) Script (APE Script <apescript > .xsl> <ape file=newsshow . <video>shinkansenmpg</video> </superimpose> <superimpose>New Super Express Station .</comment > > <comment A new super express station was opened in Shinagawa </ape> <apescript > (APE) Program direction ... <xsl:template match ="video"> (filename "<xsl:value-of select "."/>") = movie: playfile = > </xsl:template <xsl:template match ="superimpose"> = super: on(text= "<xsl:value-of select "."/>") </xsl:template > <xsl:template match " ="comment > = character talk(text= "<xsl:value-of select "."/>") : > </xsl:template Figure 2. Use of APE

A new super express station was opened in . Shinagawa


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By treating the APE described in the previous section as the program direction component in TV4U, the elements of program production can be distributed over a network. For example, even if the person creating the program knows nothing about program direction and design, she or he can nevertheless write a script and easily produce a program by appropriating program directions and materials that have already been distributed. Using the methodology stated above, we designed a new TV program circulation system named TV4U that is able to provide great flexibility to ordinary people who want to express their information in a TV manner. In the TV4U system, scripts consist of titles, lines of dialog, subtitles, and other tagged text as described in the previous section, as well as references to material files that are used by the scripts. Materials consist of still images, videos, audios, and various other media files, and are the data files referenced by scripts. And finally, program directions are style sheet APEs for converting to TVML and include computer graphic models and character data used by the directions.

TV Server APE Scripts APEs Materials Metadata Distribution The Internet TV Creator Script Editor Uploader Previewer Producing TV Browser Channel Zapping Program Searching Engine TVML Player Viewing

Figure 3. Overview of the TV4U system

Figure 3. Overview of the TV4U system

Figure 3 shows an overview of TV4U. The TV Creator, TV Server, and TV Browser are all connected to the Internet. Programs created by users on TV Creator are made available by uploading them to the TV Server, and the programs can be viewed on a TV Browser simply by accessing them on the TV Server. We have thus created a very user-friendly procedure for producing TV programs that can be made public on the Internet and viewed with a browser analogous to the way web pages and blogs are created and made publicly available for browsing.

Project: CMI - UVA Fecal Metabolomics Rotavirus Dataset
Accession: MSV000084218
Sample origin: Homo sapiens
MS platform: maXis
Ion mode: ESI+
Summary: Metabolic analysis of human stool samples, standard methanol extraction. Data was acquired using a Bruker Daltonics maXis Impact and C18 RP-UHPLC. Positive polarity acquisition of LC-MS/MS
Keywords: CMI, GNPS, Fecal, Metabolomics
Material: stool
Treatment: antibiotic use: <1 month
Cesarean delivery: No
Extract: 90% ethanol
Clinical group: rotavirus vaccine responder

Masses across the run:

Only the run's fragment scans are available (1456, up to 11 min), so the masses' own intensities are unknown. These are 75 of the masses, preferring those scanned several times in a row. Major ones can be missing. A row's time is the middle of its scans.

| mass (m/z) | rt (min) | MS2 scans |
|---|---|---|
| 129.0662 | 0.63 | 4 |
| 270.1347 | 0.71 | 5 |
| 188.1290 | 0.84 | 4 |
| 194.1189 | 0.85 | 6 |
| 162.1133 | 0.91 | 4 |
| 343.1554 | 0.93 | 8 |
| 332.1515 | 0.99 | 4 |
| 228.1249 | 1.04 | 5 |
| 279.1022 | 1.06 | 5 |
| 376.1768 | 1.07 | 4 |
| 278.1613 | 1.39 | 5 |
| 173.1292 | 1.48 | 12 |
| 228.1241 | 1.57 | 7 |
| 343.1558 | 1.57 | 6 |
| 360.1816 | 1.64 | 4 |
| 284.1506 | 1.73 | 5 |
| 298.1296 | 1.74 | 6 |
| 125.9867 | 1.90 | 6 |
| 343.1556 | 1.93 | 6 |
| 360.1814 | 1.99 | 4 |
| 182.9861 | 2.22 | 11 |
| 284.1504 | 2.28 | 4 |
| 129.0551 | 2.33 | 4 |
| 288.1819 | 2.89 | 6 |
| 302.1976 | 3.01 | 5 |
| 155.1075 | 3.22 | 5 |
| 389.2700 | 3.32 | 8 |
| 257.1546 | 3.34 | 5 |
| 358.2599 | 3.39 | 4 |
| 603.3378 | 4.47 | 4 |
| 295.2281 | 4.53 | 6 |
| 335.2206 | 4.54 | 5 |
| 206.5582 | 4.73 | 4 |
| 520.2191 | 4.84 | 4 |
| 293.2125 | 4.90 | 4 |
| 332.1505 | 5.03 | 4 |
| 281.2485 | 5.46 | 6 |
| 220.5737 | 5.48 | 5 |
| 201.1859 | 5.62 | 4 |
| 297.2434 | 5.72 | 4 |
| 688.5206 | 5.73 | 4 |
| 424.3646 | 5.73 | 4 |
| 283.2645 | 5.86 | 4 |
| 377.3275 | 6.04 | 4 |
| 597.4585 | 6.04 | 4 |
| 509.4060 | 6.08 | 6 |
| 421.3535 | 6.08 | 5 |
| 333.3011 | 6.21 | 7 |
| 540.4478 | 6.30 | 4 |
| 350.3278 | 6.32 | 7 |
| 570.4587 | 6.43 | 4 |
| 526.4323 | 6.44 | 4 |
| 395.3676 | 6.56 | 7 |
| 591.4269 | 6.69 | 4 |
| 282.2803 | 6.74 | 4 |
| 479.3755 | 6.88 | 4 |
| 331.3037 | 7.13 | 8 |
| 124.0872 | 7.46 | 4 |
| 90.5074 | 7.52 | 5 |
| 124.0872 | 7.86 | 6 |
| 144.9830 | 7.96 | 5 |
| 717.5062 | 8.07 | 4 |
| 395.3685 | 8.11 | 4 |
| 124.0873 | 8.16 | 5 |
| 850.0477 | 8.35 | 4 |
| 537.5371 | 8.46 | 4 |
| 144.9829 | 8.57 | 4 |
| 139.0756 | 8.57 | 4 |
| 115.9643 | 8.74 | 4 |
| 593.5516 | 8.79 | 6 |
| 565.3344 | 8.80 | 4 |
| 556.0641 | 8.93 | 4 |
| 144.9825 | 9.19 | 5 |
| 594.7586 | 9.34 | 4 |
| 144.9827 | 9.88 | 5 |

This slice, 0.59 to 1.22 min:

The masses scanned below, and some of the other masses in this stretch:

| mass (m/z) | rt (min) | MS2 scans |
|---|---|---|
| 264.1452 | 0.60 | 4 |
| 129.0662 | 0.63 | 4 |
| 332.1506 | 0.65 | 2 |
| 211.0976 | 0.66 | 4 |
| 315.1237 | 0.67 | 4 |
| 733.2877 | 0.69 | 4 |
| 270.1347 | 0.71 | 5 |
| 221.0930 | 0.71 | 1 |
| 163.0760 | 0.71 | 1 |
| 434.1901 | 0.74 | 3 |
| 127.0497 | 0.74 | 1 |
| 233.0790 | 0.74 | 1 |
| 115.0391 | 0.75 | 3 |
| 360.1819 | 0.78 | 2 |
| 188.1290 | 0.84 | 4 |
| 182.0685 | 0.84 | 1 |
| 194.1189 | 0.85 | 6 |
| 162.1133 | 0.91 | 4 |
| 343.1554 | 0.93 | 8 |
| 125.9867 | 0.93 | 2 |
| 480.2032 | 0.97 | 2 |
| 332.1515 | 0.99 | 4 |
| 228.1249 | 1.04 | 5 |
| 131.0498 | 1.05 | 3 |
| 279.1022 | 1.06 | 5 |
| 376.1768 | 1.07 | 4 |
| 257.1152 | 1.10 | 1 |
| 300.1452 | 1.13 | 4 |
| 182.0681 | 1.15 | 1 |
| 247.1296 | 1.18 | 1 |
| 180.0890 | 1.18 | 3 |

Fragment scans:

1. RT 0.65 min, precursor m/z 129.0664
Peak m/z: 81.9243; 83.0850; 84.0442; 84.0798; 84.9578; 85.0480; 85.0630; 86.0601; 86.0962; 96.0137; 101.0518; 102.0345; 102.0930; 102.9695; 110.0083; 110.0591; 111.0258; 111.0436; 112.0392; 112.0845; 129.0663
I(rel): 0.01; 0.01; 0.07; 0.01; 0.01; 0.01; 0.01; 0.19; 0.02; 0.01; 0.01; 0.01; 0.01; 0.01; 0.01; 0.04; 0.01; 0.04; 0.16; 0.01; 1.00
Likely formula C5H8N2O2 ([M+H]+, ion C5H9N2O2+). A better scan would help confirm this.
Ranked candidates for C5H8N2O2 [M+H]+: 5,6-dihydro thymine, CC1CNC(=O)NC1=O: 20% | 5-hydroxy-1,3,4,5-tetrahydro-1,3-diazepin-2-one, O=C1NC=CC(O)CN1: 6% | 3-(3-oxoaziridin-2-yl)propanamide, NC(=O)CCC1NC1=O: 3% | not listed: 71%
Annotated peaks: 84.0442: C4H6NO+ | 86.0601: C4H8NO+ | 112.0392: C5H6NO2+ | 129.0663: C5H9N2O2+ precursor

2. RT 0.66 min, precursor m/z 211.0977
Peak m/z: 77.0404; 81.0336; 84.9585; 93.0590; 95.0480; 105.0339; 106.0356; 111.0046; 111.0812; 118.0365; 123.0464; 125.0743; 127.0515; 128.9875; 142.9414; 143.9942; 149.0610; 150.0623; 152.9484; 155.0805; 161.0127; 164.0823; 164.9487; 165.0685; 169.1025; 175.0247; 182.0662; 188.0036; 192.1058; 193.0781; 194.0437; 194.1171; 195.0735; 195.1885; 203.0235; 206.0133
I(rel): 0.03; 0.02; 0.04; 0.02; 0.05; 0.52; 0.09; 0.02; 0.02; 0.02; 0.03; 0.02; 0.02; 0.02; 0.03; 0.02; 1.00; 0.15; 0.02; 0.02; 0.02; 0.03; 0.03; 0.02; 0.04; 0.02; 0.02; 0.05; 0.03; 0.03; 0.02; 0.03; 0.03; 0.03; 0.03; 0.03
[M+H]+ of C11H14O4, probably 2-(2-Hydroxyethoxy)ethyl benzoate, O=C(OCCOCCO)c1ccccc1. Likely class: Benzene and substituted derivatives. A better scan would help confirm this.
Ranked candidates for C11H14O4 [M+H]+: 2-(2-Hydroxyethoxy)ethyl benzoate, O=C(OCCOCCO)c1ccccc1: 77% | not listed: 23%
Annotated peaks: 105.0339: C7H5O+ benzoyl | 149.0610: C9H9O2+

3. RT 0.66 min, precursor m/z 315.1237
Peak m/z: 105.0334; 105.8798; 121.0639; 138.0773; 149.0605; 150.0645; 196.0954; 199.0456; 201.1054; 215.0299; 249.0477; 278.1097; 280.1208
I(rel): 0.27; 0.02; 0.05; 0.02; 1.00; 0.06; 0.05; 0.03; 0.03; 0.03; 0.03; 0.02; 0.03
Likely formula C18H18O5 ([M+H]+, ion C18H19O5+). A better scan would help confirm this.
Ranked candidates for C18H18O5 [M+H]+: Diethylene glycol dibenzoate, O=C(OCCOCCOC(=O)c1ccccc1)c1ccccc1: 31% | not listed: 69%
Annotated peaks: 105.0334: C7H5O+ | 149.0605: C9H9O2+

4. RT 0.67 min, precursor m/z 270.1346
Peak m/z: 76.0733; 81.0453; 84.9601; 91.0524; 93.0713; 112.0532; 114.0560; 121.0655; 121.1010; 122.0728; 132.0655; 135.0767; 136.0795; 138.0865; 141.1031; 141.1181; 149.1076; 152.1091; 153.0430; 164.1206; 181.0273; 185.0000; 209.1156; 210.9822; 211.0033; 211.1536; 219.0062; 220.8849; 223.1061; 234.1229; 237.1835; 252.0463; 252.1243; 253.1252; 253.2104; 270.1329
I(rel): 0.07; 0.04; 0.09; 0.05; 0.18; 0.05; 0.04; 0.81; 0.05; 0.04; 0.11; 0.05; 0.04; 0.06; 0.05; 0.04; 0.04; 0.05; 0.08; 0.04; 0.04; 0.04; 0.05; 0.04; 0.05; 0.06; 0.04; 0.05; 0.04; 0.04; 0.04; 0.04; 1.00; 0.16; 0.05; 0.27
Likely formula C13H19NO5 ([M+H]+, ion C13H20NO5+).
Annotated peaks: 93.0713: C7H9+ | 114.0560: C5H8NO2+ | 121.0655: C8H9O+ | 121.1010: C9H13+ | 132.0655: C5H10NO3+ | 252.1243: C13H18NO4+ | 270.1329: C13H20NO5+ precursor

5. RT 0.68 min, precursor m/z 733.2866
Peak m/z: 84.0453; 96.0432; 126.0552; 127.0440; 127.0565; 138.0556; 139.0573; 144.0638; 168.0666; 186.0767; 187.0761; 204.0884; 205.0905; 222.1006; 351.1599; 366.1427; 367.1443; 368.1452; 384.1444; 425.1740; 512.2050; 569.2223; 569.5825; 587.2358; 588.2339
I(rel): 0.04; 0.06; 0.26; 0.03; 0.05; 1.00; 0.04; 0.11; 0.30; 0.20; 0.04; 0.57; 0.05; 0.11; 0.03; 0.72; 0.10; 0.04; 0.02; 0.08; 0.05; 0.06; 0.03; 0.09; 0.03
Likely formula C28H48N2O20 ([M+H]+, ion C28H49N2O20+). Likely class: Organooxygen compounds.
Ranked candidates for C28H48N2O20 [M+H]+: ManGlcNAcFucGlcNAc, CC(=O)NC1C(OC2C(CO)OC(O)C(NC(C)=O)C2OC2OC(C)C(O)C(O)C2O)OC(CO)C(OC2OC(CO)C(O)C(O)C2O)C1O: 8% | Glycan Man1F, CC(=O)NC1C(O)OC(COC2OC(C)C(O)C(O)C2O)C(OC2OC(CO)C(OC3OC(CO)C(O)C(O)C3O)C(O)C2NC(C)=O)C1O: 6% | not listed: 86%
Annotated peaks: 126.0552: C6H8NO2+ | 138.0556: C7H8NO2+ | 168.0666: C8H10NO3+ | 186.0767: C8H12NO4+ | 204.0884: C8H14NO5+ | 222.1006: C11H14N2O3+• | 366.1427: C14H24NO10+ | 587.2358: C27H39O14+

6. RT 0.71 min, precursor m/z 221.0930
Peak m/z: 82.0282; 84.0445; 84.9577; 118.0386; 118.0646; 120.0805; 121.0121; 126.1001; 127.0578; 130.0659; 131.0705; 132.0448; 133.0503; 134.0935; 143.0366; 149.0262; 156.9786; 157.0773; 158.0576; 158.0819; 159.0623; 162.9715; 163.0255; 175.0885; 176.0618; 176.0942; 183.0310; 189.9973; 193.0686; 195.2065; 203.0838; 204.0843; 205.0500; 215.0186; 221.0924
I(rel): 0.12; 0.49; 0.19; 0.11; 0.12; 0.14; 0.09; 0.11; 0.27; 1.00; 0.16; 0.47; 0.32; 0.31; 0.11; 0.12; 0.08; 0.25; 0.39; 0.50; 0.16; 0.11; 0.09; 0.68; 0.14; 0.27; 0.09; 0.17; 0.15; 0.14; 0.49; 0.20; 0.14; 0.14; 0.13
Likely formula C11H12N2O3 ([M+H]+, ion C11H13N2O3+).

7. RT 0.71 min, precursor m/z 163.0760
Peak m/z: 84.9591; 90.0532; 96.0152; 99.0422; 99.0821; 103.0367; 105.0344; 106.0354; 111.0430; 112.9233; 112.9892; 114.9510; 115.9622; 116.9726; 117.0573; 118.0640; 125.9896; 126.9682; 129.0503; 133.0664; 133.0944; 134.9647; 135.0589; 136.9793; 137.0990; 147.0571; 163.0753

4.1 Producing: TV Creator

The function of the TV Creator is to produce scripts for TV4U. It consists of three components: a script editor, a previewer, and an uploader. Figure 4 shows a screenshot of the TV Creator. The script editor uses customized MS-Word because Word is currently the most popular document editor available for making scripts. The user first writes the program text in Word, then pastes APE style sheets, still images, audio, and video files into the Word document simply by dragging and dropping. The fact that particular text represents titles, lines,


ISBN: 972-8924-02-X 2005 IADIS

superimposing, and so on is indicated by assigning styles (class attributes) where appropriate. The script editor outputs HTML as an intermediate file, which is then converted into APE script by looking up the class attributes. Users can thus easily create a TV program by simply preparing a document in Word.

Figure TV Creator screen Figure 4.4.TVCreator editingediting screen

The TV Creator also features a previewer that allows the user to preview the TV program output in her or his own local environment before uploading the program. Figure 5 shows the flow that is involved in generating a TV program from a TV Creator script. First, (a) shows the editing screen of the Script Editor. The author writes the script, then adds APE style sheets and other required materials by dragging and dropping these elements into the script. The fact that text is a title, a subtitle, a line of dialog, and so on is indicated with styles. This is saved in the APE script format shown in (b). The APE script is then uploaded along with any linked files to the TV Server. To play the program, you download the uploaded APE script to your browser. This downloads the APE style sheet associated with the APE script, which is used to convert the APE script into a TVML script as shown in (c). Any material associated with the TVML script is downloaded, and the program is played on the browser as illustrated in (d).